The Good Place


The first season of this bright, smart and progressively stranger sitcom became one of the most chattered-about shows in the US last year, and Netflix has now picked up both the first and second series for a UK debut. Created by Parks And Recreation’s Michael Schur, it focuses on Eleanor (Kristen Bell), who wakes to discover she’s died, and, as reward for all her selfless good deeds while alive, has been sent to spend eternity in the candy-coloured Utopia known as “The Good Place". Thing is, Eleanor soon realises there’s been a mistake: they’ve mixed her up with somebody else. In fact, she was a terrible person, and now must try and hide her identity and become genuinely good, in order to avoid being dispatched to “The Bad Place". Anchored by the great Ted Danson as her heavenly mentor, Michael, it’s good fun, but what pushes it up a notch is how the series begins changing into something else, with faint elements of fantasy-mystery recalling things like The Prisoner, The Truman Show and even the recent Westworld.


Sisters In Country: Dolly, Linda & Emmylou

9pm, BBC Four

It’s a repeat, but those voices are worth hearing again and again. In 1987, Dolly Parton, Emmylou Harris and Linda Ronstadt joined forces to record Trio, an album that went against the prevailing polished-up, synthesiser-heavy trends of mainstream country, to instead deliver a cool, clear jolt of old-time mountain music, drawing more on bluegrass and gospel roots. With new contributions from all three singers, this 2016 film explores how they came out of very different styles: Tennessee girl Parton steeped in the oldest Nashville traditions; folkie Harris emerging out of 1960s Greenwich Village and then learning a more modern, radical LA version with her mentor Gram Parsons; Ronstadt pursuing a Californian pop take on classic country that made her the biggest female star in the mid-1970s USA. When they got together, though, the harmonies ran together like water in an Appalachian stream. KT Tunstall narrates the story. It’s followed by the compilation Country Queens At The BBC (9.55pm), running from Tammy Wynette and Bobbie Gentry to Taylor Swift.


Black Lake – 9pm, BBC Four

Later…With Jools Holland – 9pm, BBC Two

It’s maybe time to give up the ghost with the Swedish series Black Lake, an attempt at a crime-horror hybrid that’s not really doing much of either. After last week’s double bill, thanks to a likeable lead performance and a lot of location atmosphere from the isolated ski-lodge setting, it seemed intriguing enough. But as it crawls through the clichés toward the half-way point tonight, it’s becoming clear that this is the material of a 90-minute teen-slasher movie (or a 20-minute Scooby Doo episode) being drawn painfully out to eight bloody hours, just because we’re all supposed to prefer “box sets” these days. On BBC Two, Jools Holland’s Later is making a rare Saturday-night appearance, in order to celebrate its 25th year on the air. In the studio for the boogie woogie birthday party tonight are big beasts including Van Morrison, Paul Weller and Foo Fighters, joined by familiar faces like KT Tunstall, Dizzee Rascal and Gregory Porter, among others.


The launch show has come and gone, but the series proper has still to commence, meaning we are now officially in the Strictly Come Dancing interregnum. We have seen the faces of the new epoch, but the regime has yet to be fully established and stamp down on our peasant faces with its glittery boot heel. All we can do is wait until next Saturday, and wonder about what might be coming.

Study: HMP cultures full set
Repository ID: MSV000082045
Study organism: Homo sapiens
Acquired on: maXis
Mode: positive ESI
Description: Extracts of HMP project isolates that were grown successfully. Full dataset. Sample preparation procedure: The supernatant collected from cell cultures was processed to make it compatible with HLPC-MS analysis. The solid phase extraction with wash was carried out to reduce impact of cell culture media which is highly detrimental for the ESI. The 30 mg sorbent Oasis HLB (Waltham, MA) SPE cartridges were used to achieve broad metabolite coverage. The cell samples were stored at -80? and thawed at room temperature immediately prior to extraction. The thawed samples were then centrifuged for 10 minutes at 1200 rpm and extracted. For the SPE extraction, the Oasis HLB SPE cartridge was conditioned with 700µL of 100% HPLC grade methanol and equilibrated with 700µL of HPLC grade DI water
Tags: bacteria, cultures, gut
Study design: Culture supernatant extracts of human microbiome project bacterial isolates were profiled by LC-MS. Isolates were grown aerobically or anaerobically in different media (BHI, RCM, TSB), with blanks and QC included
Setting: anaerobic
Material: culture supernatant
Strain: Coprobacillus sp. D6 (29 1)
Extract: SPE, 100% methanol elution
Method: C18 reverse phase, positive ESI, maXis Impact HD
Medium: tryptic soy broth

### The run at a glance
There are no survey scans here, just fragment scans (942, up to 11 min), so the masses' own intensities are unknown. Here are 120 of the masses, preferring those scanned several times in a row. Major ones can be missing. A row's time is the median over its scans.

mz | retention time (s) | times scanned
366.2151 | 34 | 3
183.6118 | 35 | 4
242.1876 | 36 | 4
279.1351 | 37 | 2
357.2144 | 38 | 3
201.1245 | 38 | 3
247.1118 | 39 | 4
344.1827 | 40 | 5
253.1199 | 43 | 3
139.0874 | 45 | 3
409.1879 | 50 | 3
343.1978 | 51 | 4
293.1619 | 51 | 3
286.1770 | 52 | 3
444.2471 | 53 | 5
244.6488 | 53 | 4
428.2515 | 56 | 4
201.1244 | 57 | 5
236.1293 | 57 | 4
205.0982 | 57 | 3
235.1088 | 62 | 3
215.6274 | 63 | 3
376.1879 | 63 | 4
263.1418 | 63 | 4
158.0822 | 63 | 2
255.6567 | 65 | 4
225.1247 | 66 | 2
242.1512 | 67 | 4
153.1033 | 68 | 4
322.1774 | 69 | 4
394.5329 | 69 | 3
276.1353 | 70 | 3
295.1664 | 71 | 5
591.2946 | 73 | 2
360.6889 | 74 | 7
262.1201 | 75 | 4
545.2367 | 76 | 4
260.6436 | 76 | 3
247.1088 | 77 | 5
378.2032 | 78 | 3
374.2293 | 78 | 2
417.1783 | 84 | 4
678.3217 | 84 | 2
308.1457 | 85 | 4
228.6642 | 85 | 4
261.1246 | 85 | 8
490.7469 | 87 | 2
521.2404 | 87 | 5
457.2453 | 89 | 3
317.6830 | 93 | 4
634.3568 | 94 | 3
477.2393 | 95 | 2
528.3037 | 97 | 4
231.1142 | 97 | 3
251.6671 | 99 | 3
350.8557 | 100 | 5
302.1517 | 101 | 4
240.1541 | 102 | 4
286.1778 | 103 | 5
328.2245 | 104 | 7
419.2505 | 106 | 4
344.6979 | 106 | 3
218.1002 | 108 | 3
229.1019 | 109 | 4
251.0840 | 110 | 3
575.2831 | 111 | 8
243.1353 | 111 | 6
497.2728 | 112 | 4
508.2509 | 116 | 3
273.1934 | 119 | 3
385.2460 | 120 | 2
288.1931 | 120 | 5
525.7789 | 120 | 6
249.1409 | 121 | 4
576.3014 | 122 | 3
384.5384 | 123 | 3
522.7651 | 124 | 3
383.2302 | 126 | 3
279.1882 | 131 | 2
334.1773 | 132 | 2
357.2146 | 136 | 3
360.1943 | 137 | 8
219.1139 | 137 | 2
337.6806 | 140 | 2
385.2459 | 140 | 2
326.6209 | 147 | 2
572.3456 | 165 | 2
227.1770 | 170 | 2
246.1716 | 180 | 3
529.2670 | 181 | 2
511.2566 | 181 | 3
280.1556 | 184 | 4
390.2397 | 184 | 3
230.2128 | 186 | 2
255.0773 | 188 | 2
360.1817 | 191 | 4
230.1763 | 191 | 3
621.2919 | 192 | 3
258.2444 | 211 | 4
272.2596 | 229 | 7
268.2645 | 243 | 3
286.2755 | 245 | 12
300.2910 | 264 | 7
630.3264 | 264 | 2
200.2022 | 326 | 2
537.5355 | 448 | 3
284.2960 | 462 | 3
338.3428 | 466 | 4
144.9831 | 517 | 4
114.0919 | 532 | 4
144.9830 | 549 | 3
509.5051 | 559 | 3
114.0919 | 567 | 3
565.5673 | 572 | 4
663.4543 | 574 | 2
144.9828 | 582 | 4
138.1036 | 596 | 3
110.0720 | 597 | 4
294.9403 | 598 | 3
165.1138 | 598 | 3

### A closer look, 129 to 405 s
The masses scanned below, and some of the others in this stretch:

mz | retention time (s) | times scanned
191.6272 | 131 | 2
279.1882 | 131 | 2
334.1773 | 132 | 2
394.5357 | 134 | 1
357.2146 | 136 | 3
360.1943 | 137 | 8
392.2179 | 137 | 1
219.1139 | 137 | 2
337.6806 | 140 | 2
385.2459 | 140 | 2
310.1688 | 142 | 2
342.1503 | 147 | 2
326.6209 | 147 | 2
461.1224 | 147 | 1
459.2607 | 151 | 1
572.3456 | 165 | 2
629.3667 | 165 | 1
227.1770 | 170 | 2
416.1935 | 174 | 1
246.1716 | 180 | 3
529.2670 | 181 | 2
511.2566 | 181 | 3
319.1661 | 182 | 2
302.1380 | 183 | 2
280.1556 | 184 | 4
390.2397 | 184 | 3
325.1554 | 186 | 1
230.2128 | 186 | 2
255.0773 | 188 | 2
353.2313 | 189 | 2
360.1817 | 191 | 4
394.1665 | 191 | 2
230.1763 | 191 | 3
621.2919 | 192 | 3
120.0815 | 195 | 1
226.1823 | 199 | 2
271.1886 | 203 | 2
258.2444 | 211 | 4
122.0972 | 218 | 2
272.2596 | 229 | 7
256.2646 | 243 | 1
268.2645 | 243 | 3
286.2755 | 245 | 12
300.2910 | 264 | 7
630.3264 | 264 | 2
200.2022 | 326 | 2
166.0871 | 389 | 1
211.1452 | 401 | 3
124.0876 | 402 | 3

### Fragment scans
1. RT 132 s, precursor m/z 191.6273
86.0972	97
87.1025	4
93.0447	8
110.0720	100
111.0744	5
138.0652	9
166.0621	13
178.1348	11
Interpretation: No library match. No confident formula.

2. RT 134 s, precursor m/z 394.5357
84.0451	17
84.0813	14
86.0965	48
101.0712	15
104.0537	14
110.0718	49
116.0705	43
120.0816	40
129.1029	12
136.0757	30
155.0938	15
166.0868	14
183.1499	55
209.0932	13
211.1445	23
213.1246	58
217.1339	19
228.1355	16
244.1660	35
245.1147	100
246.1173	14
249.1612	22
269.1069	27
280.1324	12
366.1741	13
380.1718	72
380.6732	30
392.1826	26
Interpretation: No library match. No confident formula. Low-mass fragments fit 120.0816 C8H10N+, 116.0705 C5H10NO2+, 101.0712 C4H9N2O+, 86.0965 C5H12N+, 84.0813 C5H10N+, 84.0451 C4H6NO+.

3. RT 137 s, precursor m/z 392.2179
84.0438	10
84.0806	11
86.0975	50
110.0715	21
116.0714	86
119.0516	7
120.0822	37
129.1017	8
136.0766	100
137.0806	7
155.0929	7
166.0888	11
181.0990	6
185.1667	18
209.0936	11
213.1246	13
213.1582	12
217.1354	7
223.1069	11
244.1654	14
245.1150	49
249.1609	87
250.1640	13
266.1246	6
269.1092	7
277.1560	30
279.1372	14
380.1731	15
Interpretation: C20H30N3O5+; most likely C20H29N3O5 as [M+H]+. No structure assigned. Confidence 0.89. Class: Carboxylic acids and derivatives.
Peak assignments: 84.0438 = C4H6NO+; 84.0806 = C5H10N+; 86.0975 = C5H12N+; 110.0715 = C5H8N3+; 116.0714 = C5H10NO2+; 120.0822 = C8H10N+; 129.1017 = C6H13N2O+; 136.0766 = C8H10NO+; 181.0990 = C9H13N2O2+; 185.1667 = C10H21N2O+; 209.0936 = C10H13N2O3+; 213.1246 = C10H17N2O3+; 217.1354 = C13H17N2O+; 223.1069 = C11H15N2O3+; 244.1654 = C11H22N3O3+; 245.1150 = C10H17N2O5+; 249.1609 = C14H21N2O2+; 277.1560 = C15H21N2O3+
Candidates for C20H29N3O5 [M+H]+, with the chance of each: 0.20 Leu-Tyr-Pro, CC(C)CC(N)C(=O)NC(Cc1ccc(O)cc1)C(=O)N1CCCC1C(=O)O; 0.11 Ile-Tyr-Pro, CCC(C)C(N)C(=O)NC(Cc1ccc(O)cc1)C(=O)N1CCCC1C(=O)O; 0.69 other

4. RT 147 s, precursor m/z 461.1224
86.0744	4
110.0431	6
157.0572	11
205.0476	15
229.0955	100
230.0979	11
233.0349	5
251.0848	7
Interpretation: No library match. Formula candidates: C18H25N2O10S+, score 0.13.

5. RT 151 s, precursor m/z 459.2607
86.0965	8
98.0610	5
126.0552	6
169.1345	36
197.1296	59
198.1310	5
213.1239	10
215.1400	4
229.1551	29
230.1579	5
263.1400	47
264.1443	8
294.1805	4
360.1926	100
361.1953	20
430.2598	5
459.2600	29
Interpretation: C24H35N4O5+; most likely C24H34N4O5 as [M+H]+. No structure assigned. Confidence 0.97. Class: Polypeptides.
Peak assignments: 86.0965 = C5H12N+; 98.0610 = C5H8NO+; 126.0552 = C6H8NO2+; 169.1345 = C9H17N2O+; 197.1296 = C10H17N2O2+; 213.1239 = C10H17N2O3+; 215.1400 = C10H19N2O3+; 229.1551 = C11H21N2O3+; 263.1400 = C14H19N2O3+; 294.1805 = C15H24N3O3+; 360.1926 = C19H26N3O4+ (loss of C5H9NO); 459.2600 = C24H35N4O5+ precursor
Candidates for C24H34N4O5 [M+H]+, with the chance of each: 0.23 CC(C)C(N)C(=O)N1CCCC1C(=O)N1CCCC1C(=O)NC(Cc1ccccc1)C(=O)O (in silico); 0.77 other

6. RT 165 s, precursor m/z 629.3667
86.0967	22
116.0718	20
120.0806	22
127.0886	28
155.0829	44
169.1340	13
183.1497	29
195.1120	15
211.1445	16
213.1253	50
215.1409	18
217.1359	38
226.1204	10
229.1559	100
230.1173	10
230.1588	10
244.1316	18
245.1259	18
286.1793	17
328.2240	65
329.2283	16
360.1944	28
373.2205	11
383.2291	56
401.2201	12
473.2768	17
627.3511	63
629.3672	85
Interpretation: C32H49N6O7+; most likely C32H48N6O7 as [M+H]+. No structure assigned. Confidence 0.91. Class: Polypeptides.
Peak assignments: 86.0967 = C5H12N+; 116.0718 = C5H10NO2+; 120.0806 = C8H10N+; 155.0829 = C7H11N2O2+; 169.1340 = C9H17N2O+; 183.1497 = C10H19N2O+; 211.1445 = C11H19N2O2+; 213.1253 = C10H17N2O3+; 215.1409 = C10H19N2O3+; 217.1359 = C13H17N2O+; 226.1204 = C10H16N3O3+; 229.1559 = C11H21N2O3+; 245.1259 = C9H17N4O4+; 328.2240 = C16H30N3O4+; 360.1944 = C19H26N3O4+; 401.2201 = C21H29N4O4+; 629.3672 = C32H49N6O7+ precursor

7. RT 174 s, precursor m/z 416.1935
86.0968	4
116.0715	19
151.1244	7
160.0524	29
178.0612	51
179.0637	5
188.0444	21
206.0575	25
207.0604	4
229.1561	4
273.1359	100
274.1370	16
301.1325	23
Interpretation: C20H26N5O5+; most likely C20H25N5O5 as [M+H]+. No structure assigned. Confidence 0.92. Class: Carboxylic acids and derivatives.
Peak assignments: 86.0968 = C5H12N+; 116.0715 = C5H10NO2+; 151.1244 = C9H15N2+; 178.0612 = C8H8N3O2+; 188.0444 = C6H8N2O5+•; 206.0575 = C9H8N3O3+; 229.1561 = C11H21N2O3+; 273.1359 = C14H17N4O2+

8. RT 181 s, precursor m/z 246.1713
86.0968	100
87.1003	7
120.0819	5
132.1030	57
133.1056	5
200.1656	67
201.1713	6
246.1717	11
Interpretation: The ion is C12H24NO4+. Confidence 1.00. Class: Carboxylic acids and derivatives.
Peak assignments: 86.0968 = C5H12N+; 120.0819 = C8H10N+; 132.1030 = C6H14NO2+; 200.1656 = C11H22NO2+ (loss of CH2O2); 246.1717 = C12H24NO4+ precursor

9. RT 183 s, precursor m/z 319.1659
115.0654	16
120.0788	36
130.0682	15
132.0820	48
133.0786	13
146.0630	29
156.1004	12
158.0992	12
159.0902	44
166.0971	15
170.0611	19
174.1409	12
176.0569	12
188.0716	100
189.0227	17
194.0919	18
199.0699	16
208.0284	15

Traditionally, this silent, Spartan, in-between week, as the dancers go off to learn the launch codes of their first tangos, has been a moment for reflection, melancholy and even mourning. The Strictly equivalent of Lent. As memories of last year come flooding back, there is the perilous sense of time marching on, the familiar feeling that the golden years have passed, and things will never be as good as they used to be.

This feeling is harsher than ever this year, of course, because, not only has Len Goodman passed on into the ghost hell of Partners In Rhyme, telling his story in purgatory, but we now have to truly accept we are living in the post-Ed Balls era.

When Balls was first announced as part of last year’s Strictly, there was the widespread sense that, hmm, this might be worth keeping an eye on. A few more of us, remembering his reign as Minister Of Mischief in the old government, when, at primary school photoshoots, he would elbow small children in the face to make sure he got a go on the swings first, thought something very interesting indeed might be brewing. But nobody – nobody – predicted the phantasmagorical utopia he would conjure into existence, rendering the Saturday nights of that bleak winter of 2016 into a boogie dada wonderland.

Every year – after Sergeant, after Widdecombe, after Grant – the Strictly faithful have worried it can never be like that again, and yet every year it has managed to. But, after witnessing the passion, sacrifice, transfiguration and ascension of Balls, even the most devout believer must now be experiencing doubts.

And yet, against all the odds, this year’s launch show – usually, despite the attempts to force cheer, a muted and uncertain event – was a blasting thing of pure bright joy. Maybe it’s just because 2017 has turned out even worse than 2016 and we’re all just desperate for something, anything, that’s, you know, fun. But watching the show unfold was a true tonic. It all worked, from Tess’s real tears for Brucie, to the realisation that new judge Shirley Ballas will work fine, because it means Bruno can lick her arms when he gets carried away.

Even the neo-segregationist nonsense spewed out against wee Susan Calman by idiots adds spice. She is my favourite. Well, her and The Revving-Up Richard Coles. I still doubt we’ll ever get to Balls height again. But, in these two, we can hope. Bring on the dancers. Just as soon as I’ve finished watching Gangnam Style on Youtube.